What is Ivory?
Technically speaking, ivory can be found in any animals that have teeth, because ivory is composed of dentine which is a substance found in teeth. Actually, dentine is one of the four major components of a human tooth. Ivory however, is commonly used to denote the tusks derived from large animals like hippos or walruses, but more specifically from the elephant. These tusks were used to make scores of decorative and luxury items, which caused a dramatic decline in elephant populations during its production heyday. Today, the harvesting of ivory is already banned in many areas with some countries allowing a heavily restricted trade on ivory. But because of its still-high value, there are still illegal sporadic killings of elephants so that their ivory tusks can be sold in the black market.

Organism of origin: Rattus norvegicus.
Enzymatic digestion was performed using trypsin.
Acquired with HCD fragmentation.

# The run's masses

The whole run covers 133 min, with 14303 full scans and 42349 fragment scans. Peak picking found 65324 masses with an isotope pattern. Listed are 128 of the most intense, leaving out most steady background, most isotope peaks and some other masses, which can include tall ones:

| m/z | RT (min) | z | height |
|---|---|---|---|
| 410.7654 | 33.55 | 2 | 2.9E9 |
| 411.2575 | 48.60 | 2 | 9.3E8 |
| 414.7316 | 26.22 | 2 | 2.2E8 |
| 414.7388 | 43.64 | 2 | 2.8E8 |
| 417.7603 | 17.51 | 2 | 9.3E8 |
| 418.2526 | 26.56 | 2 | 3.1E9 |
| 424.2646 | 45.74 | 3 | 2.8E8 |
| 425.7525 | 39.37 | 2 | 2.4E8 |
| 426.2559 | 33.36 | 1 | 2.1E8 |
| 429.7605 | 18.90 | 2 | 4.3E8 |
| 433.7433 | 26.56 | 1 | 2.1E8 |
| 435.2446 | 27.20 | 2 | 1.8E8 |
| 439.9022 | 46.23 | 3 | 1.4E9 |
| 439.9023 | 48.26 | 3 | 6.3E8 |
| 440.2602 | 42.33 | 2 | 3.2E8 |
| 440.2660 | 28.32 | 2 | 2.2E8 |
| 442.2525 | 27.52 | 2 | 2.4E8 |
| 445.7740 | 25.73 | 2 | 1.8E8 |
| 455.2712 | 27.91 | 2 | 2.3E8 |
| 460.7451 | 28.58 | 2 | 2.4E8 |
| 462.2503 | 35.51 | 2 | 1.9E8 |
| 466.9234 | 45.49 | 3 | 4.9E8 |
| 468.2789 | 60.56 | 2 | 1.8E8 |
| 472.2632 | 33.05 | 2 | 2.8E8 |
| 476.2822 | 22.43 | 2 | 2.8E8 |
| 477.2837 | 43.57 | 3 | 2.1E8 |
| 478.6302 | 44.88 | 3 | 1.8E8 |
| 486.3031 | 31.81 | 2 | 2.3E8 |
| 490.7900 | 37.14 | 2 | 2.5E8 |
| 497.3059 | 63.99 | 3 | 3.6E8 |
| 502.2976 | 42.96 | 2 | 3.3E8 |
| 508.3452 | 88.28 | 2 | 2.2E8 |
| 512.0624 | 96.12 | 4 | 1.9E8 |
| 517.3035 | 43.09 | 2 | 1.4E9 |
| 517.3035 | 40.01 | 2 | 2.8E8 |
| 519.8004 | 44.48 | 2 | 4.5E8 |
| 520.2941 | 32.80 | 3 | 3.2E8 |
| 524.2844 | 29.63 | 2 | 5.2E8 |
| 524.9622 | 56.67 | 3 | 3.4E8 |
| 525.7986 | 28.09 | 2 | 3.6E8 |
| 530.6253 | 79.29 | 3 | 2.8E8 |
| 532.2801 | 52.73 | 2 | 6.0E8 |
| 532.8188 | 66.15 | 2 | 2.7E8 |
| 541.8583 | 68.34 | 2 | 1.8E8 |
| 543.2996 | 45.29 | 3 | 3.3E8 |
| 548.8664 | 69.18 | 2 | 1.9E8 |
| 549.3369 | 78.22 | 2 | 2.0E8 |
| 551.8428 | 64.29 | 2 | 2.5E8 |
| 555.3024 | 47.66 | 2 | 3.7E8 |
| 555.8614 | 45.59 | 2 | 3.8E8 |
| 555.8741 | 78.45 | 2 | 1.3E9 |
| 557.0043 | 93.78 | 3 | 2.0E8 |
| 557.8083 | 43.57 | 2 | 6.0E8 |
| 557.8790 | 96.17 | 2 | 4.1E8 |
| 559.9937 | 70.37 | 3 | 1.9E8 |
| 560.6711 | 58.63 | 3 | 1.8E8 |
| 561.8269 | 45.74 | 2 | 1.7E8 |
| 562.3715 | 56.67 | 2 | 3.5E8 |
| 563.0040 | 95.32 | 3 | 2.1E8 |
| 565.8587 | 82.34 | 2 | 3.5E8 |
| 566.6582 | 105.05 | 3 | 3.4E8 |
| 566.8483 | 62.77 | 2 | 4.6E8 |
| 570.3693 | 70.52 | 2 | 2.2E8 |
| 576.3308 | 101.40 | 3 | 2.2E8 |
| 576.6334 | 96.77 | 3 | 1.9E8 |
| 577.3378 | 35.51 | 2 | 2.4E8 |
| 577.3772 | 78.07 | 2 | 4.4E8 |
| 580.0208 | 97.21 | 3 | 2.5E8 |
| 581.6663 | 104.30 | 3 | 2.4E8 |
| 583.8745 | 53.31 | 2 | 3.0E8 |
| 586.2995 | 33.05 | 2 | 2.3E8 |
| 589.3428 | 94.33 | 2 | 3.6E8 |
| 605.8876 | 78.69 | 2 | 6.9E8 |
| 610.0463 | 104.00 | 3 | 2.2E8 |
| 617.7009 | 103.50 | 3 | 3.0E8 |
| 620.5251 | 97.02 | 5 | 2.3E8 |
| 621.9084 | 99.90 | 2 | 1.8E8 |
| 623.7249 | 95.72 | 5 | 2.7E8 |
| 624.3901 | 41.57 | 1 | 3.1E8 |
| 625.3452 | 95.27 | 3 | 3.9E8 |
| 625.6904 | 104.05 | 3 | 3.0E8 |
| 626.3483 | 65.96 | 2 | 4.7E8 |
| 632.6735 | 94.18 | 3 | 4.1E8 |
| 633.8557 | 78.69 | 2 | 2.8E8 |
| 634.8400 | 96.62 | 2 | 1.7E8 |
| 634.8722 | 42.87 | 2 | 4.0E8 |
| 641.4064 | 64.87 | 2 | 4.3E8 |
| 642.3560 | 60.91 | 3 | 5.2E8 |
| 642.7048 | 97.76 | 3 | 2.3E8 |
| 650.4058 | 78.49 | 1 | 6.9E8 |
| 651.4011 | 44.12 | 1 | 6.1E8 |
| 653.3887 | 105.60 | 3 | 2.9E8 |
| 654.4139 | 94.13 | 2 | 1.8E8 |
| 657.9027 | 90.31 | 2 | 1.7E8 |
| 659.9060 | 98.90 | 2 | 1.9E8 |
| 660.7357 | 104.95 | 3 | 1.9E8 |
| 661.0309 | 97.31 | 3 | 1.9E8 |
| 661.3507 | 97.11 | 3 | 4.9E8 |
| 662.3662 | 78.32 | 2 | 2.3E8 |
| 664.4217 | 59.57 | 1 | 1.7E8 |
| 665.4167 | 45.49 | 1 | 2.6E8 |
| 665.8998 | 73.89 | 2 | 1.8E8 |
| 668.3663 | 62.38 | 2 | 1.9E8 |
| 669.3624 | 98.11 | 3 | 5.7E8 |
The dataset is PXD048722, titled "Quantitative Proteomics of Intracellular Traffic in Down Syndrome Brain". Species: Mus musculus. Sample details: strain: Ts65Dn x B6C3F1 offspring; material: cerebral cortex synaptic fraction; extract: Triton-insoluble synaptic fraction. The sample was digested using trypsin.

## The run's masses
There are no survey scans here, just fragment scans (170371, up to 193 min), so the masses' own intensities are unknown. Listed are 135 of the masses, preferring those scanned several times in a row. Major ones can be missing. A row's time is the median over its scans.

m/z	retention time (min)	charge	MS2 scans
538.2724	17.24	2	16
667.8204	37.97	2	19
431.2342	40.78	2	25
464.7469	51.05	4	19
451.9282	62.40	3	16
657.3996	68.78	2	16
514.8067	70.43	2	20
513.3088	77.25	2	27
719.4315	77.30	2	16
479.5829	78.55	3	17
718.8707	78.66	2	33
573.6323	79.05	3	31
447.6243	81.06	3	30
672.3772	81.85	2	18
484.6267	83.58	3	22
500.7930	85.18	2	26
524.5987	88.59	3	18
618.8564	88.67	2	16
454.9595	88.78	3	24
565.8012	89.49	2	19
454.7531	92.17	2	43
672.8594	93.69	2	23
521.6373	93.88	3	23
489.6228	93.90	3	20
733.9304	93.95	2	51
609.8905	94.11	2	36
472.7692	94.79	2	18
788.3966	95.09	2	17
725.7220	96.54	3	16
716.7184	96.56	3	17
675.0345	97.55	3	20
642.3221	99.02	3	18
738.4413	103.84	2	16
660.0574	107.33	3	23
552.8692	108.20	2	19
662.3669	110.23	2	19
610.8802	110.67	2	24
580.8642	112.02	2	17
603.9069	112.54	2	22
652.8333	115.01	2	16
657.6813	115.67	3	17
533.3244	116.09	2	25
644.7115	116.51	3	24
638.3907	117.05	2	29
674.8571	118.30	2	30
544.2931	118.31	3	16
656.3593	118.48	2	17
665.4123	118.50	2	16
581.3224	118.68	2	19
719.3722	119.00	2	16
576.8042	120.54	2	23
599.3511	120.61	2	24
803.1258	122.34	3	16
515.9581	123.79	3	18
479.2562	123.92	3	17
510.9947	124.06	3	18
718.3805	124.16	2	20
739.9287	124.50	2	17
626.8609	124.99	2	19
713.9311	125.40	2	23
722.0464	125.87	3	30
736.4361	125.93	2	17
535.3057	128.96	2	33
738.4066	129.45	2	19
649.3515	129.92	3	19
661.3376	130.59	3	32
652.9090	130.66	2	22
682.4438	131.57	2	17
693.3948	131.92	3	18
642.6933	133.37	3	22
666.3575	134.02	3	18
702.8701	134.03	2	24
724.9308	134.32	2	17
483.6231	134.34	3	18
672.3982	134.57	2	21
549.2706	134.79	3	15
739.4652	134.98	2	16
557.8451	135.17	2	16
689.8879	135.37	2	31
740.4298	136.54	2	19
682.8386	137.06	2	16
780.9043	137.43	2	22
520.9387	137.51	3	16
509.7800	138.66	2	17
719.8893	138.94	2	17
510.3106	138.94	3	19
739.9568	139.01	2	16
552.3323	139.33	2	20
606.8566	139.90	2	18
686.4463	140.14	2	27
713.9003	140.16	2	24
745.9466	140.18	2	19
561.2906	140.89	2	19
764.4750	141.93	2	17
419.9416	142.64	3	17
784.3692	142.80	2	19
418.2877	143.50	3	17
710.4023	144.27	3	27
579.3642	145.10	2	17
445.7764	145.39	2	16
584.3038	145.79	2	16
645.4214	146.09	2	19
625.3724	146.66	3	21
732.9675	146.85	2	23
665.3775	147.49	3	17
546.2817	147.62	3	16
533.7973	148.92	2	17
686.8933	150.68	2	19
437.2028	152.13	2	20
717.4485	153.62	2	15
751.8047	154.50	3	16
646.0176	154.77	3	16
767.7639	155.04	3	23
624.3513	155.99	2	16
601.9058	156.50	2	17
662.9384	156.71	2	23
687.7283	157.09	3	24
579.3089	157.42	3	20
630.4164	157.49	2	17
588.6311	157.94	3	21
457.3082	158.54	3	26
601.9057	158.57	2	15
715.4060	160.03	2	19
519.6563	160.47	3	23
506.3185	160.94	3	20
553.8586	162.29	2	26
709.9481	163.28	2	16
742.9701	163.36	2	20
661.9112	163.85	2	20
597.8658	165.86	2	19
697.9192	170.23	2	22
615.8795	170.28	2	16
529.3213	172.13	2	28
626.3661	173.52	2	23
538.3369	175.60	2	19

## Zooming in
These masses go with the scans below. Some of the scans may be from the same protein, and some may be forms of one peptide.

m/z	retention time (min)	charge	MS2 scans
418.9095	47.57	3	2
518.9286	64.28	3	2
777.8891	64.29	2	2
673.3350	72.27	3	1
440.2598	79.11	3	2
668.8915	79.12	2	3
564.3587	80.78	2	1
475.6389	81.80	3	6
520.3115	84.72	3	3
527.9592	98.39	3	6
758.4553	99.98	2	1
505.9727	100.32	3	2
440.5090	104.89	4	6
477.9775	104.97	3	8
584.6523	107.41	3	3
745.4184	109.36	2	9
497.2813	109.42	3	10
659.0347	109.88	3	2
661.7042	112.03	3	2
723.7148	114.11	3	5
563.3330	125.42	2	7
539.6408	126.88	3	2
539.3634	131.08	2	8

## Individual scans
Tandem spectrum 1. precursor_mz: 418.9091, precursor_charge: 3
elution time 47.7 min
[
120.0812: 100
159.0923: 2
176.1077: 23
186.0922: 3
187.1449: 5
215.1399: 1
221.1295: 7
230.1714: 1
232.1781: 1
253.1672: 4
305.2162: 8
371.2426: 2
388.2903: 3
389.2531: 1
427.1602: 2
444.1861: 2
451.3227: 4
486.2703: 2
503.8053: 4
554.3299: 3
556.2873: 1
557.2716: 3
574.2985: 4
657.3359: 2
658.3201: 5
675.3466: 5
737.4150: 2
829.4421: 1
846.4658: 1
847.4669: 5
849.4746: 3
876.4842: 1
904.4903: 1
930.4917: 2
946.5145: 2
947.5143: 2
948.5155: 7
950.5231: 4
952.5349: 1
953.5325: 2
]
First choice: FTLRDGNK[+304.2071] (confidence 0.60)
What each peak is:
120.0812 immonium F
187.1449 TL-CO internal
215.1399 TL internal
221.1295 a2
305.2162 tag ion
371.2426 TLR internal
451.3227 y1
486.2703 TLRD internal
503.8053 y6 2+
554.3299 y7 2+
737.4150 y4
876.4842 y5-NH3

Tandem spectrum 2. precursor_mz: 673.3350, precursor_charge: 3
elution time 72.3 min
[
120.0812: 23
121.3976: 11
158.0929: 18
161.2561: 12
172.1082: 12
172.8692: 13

Some of the most common artifacts that has ivory as its material include jewelry boxes, combs, works of art, religious idols, and dagger handles. Ivory was particularly sought after because of its properties: it is hard, its grains are closely linked together, it’s easy to carve and it takes on coloring very well.
There is a more sustainable way of making ‘ivory’ carvings these days, using the seed of the tagua or vegetable ivory. The seed has similar properties to real ivory, however the small size limits the objects that it can be used for in carving.